**Other Workers from China have a Final Action date of December 1, 2006, and an Initial Filing date of January 1, 2007. (However, like elsewhere in the EB categories, this date is inactive and unusable for December.) Compared to its previous performance, the Final Action date appears to be advancing healthily. (Immigrants of all other nationalities have the same priority date cutoff for both EB-3 types, so the two are combined in the chart.)

Certain Special Immigrants (EB-4)

EB-4 is an umbrella category for many disparate and specific sub-categories. They are:

Afghan/Iraqi Translators;

Members of the Armed Forces;


Panama Canal Zone Employees;

Children and Spouses of Deceased NATO-6 employees;


Employees of International Organizations;

Religious Ministers; and

Iraqis that assisted the United States;

Retired NATO-6 employees.

Immigrants that fit any of these descriptions, except for EB-4 Certain Religious Workers, are able to petition for permanent residence without delay (because no labor certification is required). We can determine what applicants stand a good chance of qualifying as an EB-4.

The EB-4 Certain Religious Workers category is set to expire on December 11, 2015. These visas will not be issued, or adjustments of status made, after midnight December 10, 2015. All immigrants in this category must be admitted into the U.S. before this time. Any visas issued will only have a validity date of December 10, 2015. Congress is currently considering an extension of the EB-4 Certain Religious Workers category, but it is uncertain when this will occur. If legislative action is taken, these cut-off dates will immediately become "Current.”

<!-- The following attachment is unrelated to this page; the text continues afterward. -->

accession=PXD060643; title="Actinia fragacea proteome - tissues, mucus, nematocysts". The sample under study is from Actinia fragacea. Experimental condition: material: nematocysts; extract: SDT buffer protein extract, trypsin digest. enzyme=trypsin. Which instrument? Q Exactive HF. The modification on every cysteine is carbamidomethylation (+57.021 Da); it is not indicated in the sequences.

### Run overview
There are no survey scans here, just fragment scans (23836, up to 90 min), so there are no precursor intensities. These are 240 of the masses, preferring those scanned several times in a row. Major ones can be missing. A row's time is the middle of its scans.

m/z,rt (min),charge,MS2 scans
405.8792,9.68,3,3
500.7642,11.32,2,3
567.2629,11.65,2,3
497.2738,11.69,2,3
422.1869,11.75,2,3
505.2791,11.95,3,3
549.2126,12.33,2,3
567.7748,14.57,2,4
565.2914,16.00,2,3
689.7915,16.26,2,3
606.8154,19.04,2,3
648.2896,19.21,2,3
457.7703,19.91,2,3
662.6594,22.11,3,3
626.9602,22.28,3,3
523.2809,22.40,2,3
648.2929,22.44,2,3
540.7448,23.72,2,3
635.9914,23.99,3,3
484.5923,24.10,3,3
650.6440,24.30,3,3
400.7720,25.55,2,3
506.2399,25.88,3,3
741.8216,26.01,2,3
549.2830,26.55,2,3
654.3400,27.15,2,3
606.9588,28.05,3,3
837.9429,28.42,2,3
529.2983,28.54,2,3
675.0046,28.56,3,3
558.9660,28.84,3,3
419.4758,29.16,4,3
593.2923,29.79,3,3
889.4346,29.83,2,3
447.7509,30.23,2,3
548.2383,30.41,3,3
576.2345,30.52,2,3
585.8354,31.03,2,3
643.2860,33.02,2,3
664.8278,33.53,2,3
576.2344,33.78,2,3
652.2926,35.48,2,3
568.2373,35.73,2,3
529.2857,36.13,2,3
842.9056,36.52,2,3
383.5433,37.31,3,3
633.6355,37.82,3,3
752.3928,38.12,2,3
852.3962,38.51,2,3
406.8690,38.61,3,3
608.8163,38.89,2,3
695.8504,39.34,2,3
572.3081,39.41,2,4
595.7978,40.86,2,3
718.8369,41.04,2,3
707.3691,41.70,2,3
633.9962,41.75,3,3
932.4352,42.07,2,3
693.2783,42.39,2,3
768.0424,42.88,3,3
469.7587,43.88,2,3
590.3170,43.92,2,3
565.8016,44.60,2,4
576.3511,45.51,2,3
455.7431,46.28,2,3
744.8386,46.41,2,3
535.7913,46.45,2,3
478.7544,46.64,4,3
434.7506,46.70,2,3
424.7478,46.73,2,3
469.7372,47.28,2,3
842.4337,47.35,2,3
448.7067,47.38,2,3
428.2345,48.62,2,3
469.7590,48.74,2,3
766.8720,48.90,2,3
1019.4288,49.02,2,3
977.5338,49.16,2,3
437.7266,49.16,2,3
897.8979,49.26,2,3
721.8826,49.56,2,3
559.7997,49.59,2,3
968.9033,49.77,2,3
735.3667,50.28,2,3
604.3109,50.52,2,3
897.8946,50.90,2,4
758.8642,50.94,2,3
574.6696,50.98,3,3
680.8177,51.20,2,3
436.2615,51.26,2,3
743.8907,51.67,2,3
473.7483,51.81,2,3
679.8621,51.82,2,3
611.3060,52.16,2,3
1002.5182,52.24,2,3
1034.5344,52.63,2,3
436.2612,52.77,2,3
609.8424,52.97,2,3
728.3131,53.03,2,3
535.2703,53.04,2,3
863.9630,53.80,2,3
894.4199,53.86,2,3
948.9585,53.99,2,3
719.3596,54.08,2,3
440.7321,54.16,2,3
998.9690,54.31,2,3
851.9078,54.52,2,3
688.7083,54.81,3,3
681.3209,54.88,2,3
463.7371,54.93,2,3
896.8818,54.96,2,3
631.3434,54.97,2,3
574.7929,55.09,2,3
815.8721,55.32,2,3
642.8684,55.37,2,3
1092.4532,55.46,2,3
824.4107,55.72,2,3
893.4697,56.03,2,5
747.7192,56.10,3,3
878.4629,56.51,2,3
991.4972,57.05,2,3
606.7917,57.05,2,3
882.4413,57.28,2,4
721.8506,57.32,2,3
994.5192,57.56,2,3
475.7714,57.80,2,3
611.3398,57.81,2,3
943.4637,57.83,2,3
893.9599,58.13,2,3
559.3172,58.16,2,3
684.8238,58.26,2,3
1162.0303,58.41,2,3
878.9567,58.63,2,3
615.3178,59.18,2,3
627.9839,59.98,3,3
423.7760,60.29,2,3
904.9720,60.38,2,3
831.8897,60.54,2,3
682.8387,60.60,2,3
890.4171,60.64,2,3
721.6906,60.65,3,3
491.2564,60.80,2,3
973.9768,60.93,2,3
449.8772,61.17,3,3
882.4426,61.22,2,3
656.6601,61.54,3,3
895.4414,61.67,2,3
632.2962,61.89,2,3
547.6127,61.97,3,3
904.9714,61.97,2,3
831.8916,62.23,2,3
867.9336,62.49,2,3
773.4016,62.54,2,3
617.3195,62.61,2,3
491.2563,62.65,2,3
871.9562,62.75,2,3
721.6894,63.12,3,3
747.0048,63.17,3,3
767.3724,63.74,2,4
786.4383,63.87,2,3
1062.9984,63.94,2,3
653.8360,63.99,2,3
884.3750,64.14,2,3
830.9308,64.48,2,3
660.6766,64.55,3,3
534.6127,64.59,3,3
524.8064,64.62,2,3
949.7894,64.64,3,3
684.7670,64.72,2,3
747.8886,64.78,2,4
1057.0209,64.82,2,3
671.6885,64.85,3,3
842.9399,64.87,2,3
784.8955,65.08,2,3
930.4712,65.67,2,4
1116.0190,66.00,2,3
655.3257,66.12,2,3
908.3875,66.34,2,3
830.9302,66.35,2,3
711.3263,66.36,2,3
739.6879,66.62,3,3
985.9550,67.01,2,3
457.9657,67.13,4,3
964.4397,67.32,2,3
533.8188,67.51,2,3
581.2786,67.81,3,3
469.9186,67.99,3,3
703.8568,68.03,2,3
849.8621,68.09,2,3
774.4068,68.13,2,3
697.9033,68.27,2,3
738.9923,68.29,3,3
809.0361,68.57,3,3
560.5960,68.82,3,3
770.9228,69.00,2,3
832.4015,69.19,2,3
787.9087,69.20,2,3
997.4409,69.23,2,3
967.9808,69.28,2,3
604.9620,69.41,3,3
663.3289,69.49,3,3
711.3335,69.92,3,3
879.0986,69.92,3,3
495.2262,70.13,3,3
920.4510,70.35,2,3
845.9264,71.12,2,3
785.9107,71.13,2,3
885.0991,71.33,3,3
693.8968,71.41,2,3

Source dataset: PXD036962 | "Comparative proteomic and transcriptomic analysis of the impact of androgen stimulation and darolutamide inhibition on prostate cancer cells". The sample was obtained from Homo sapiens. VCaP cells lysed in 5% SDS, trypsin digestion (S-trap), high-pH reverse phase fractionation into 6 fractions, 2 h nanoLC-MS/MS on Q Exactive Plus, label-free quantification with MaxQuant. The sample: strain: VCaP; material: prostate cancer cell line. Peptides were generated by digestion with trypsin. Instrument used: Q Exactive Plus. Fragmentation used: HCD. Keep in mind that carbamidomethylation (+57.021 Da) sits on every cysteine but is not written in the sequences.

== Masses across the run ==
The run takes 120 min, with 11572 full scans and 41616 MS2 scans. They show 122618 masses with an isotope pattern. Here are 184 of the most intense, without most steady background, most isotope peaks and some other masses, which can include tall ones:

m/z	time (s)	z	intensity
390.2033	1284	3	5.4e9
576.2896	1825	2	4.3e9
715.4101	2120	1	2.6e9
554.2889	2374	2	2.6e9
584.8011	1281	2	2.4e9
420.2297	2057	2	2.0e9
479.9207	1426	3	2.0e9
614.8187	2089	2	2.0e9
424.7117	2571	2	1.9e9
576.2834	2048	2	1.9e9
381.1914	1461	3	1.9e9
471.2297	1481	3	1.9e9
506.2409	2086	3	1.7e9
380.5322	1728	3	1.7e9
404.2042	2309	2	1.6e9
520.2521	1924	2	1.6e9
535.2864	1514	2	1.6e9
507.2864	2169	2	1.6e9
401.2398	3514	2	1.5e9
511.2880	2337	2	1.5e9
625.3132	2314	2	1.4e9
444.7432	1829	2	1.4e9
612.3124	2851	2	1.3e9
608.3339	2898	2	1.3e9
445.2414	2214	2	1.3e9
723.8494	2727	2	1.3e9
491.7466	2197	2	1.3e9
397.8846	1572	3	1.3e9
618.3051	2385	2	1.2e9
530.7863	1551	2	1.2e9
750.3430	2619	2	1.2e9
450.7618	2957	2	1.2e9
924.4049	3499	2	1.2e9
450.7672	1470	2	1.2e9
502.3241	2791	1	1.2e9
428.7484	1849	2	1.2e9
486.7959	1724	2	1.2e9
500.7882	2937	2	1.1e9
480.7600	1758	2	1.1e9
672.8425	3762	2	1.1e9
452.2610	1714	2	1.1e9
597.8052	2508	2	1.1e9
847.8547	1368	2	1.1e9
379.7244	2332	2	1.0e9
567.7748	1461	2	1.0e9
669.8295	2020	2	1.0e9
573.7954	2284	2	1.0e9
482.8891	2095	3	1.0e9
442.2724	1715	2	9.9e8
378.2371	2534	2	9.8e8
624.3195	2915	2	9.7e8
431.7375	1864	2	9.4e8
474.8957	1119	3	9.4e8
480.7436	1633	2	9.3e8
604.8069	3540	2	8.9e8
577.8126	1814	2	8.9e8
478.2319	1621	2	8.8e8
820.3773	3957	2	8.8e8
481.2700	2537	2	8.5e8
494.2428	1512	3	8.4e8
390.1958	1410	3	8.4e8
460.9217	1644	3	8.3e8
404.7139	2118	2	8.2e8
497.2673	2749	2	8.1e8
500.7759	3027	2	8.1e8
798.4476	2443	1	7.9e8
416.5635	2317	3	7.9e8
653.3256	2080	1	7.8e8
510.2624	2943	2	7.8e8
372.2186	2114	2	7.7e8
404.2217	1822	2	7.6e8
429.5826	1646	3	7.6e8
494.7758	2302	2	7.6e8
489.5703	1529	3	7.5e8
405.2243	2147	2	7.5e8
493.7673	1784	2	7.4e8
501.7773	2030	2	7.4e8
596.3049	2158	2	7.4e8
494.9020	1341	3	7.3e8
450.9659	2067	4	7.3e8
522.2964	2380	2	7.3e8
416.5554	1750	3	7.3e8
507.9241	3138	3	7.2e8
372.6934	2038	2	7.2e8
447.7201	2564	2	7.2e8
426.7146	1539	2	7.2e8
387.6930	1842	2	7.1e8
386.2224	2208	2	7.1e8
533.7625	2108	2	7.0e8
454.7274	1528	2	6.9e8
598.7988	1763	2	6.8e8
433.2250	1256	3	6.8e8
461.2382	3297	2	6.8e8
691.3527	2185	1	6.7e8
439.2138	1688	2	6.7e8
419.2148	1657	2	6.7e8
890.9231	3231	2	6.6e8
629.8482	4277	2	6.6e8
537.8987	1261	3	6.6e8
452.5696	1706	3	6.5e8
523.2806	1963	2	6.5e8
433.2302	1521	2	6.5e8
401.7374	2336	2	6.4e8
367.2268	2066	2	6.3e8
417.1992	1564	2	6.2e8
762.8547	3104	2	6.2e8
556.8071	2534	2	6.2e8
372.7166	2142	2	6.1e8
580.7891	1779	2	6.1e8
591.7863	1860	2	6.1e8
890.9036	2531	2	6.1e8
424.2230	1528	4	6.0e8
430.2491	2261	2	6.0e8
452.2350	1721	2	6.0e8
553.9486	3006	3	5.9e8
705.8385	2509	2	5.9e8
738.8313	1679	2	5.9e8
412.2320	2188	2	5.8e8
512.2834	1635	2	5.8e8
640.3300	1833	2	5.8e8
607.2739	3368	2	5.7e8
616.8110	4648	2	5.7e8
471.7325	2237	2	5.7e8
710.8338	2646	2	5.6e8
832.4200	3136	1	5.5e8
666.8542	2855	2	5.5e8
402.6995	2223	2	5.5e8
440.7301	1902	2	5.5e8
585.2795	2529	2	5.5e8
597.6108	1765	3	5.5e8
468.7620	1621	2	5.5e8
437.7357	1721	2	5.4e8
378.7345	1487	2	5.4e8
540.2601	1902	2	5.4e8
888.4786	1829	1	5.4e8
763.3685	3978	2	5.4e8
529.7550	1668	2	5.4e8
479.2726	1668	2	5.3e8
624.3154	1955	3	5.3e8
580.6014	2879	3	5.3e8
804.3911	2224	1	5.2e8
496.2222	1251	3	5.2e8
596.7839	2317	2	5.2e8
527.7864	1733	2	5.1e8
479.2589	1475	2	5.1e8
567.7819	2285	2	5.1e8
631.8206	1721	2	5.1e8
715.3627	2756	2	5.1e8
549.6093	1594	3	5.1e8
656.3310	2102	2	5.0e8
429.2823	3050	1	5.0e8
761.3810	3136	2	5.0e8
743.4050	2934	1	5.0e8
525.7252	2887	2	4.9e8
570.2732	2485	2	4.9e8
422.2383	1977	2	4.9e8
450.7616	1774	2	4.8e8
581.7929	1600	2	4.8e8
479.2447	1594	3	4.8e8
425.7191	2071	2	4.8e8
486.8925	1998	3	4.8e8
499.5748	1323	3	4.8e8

Employment Creation (EB-5)

This category is for immigrant investors. To qualify in most locations, $1,000,000 must be invested, but in “Target Employment Areas” this is cut by half. (These are rural areas or places with unemployment rates at least 1.5 times the national average according to the Bureau of Labor Statistics.) In both cases however, the investment must create or save at least 10 U.S. jobs to ultimately qualify for permanent residence. They can invest directly and run their own businesses, or they can invest with less risk through a “regional center.” We have written several articles on the subject.

Until some months ago, there had never been a cutoff in this category. There is now one for Chinese filers, as had been long predicted. (Those of all other nationalities may ignore this.) Priority date cutoffs affect this category somewhat differently than they do the others. While potential Chinese investors can start the process right away, only those whose I-526 petitions were received by USCIS before January 8, 2014 may obtain EB-5 residence. While is an improvement by about 3 weeks, this still creates a complicated situation. We have a blog article that provides greater insight on the subject.

The cutoff date has finally reached 2014. From October until now, it had been a possibly moot issue for investors already in the U.S., because the Initial Filing date was close to the present, at May 15, 2015. This date has not changed since last month; nonetheless, the feasibility of staying in the U.S. on valid status for the seven or eight months between I-526 and I-485 petitions is unclear for many potential EB-5 immigrants, so the inactivity of the Initial Filing date doesn’t pose as much clear inconvenience in this category as in EB-2 or 3.

The greatest concern right now, is that EB-5 Regional Center visas (I5 and R5) also face an expiration date on December 11, 2015, much like the EB-4 Certain Religious Workers category. Until Congress passes an extension, I5 and R5 visas will be issued only until the close of business on December 11, 2015. They will be issued for the full validity period. After December 11, 2015, no I5 or R5 visas will be issued overseas, and no final actions will be taken on adjustment of status cases.

If Congress does take legislative action, then these cut-off dates will immediately become "Current" for January, (except for China (PRC) I5 and R5 categories which would be subject to a January 8, 2014 cut-off date.

Successfully filing under one’s most favorable visa category possible can be a daunting process. Contact the Law Firm of Shihab & Associates to ensure that your employment based immigration to the United States goes as smoothly and quickly as possible.

*All other “areas of chargeability” as defined by the State Department.